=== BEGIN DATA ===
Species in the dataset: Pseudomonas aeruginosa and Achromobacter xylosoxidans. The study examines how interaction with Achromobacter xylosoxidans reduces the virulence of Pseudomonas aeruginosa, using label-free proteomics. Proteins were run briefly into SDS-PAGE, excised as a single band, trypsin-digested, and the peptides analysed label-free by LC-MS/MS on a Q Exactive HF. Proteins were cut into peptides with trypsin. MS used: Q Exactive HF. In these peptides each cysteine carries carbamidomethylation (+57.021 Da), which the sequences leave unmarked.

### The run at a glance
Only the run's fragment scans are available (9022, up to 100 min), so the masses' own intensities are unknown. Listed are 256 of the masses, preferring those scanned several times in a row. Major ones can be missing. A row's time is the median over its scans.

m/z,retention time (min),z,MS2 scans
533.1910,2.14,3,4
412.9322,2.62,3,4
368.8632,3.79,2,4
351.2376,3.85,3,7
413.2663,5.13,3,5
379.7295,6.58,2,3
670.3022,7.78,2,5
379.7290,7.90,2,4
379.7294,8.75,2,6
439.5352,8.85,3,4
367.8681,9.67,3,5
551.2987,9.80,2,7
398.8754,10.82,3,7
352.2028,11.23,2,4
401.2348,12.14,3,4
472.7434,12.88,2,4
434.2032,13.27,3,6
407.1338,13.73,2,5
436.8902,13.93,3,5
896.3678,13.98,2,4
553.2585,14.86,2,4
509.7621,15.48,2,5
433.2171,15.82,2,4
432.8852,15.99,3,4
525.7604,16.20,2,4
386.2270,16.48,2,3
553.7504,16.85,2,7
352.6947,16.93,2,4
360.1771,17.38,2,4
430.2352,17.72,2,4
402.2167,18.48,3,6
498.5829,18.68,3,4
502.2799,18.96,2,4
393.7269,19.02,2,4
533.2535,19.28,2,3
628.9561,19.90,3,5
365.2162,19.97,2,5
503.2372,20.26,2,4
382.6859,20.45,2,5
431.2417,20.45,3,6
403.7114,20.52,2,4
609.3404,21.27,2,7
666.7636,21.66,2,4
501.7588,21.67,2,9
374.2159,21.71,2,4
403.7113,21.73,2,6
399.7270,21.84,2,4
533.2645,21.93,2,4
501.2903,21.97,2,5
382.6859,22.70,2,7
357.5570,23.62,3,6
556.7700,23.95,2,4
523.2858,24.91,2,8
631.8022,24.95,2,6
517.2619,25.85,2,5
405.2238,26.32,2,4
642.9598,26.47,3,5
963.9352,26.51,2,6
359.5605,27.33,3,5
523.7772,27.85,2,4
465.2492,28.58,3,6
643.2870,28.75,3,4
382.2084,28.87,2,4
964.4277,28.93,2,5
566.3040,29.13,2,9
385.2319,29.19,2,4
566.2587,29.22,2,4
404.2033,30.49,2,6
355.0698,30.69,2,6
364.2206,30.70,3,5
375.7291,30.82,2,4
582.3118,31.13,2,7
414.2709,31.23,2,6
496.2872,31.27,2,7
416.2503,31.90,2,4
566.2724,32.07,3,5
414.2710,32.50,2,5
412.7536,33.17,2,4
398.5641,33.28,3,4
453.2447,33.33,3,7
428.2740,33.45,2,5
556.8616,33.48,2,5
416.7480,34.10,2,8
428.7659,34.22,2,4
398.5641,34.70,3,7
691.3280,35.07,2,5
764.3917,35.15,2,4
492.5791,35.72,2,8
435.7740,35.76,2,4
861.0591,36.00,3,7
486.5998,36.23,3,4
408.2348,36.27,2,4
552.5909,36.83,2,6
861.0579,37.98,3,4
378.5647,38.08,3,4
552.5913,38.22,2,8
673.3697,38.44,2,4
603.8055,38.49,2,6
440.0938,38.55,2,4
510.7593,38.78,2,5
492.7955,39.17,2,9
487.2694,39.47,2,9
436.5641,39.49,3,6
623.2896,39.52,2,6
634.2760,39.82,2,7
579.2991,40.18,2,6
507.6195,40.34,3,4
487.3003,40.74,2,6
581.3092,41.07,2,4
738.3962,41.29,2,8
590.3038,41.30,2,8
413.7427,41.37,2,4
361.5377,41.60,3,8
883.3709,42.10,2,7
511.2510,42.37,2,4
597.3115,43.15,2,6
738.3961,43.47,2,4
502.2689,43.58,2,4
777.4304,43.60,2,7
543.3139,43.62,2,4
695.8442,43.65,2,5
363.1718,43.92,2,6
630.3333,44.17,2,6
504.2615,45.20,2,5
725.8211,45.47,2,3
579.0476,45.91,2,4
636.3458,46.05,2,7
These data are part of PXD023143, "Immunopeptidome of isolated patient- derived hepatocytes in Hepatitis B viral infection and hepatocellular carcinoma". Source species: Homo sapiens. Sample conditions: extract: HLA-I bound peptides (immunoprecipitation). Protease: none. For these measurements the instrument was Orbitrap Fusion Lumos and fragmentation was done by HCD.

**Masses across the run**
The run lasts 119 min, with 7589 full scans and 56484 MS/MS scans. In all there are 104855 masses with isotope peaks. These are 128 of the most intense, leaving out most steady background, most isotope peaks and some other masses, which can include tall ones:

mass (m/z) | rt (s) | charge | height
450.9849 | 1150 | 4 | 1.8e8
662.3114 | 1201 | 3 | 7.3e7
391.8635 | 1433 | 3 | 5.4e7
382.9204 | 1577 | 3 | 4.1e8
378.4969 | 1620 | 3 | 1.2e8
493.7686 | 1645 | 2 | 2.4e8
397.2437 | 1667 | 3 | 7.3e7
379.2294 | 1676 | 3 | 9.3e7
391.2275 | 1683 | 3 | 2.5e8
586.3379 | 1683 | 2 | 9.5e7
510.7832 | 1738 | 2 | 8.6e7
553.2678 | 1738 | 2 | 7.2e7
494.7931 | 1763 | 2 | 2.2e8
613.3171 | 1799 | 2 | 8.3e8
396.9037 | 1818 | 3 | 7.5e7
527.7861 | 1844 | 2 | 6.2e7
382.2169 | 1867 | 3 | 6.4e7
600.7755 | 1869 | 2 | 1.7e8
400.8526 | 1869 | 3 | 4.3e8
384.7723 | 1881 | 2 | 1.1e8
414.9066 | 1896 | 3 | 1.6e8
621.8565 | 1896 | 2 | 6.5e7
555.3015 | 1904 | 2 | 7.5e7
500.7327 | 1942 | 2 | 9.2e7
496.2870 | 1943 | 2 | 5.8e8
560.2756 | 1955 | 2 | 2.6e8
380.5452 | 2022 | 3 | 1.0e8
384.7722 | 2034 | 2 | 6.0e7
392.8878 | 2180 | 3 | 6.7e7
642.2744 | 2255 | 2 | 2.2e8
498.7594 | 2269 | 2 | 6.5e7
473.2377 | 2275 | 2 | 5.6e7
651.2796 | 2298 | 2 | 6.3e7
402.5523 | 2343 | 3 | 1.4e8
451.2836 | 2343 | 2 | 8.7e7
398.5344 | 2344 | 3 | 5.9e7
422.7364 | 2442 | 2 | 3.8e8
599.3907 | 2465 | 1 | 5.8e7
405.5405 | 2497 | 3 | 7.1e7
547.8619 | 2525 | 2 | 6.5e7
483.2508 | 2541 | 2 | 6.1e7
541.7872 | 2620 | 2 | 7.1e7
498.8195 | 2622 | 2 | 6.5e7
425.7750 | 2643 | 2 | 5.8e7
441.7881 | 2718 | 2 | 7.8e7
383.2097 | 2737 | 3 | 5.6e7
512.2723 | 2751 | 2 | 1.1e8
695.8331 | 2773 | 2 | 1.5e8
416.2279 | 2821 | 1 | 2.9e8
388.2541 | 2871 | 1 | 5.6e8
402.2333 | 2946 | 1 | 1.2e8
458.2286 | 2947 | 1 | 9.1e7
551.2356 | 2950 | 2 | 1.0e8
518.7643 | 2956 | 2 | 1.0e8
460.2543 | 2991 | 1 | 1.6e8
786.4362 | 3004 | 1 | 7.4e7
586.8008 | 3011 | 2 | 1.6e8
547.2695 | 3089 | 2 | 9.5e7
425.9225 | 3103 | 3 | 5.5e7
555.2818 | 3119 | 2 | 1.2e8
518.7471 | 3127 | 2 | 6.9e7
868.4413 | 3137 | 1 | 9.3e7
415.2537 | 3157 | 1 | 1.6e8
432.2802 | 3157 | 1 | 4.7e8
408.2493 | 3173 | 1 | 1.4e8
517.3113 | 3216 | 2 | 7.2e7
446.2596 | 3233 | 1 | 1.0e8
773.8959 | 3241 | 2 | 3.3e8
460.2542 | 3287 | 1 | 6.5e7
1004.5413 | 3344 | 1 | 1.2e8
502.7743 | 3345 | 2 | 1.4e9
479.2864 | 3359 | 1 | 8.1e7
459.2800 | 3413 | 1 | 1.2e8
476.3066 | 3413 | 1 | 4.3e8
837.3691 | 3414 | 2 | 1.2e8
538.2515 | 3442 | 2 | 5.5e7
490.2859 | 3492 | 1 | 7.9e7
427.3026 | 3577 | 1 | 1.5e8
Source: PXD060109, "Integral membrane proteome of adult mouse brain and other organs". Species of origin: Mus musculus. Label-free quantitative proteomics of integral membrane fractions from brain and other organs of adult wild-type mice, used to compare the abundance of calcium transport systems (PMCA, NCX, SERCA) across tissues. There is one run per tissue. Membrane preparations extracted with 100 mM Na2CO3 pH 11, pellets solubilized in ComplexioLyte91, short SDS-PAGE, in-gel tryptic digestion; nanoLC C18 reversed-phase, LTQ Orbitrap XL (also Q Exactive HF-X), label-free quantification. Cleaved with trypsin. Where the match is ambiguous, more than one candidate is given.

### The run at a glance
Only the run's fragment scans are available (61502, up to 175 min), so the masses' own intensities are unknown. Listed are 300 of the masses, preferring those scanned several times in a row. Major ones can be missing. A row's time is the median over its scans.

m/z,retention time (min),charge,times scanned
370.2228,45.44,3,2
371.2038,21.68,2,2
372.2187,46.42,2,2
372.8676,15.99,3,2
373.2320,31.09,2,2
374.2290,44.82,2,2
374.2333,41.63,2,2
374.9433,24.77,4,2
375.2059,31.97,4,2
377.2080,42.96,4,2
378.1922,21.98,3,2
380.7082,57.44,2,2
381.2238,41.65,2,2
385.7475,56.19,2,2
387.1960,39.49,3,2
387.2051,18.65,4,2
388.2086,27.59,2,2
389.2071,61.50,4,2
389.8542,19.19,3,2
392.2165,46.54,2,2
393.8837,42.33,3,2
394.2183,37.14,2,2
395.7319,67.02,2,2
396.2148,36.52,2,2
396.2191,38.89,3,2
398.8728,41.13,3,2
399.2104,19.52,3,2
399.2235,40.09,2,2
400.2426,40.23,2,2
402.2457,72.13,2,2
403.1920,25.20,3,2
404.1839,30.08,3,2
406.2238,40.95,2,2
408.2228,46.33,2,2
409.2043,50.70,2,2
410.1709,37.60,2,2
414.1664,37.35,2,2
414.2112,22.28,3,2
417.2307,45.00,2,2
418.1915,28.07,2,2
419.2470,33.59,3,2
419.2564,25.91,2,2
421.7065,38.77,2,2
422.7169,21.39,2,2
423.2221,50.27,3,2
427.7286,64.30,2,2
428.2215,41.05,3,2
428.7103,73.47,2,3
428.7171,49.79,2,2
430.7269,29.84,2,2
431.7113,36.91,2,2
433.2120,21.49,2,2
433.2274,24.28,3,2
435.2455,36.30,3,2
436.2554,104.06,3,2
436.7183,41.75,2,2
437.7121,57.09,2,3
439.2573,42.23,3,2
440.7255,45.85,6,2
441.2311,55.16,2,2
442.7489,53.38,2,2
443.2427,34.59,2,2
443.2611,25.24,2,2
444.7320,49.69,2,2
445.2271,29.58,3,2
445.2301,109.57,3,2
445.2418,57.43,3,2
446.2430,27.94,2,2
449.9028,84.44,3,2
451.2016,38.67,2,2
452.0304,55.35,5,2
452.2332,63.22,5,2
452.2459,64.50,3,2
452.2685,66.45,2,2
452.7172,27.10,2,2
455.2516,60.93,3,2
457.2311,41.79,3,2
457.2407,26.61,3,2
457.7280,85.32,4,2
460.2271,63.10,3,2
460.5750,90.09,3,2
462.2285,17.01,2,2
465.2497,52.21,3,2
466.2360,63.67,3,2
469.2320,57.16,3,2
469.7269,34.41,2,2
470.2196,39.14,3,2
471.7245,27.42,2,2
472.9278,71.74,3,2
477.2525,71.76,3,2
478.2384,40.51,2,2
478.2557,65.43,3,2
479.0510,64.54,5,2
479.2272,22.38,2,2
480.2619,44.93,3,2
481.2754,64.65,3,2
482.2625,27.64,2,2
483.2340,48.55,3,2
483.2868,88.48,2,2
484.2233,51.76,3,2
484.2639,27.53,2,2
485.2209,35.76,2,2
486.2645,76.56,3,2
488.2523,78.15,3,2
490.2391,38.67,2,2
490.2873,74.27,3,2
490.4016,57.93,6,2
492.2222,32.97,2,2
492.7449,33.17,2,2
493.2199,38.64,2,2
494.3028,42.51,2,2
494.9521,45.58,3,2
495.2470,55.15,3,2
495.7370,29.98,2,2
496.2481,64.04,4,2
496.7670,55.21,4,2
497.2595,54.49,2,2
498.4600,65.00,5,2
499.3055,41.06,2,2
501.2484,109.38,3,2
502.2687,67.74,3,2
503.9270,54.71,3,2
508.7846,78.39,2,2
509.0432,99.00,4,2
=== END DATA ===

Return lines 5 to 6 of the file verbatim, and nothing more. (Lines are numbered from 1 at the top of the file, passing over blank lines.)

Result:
533.1910,2.14,3,4
412.9322,2.62,3,4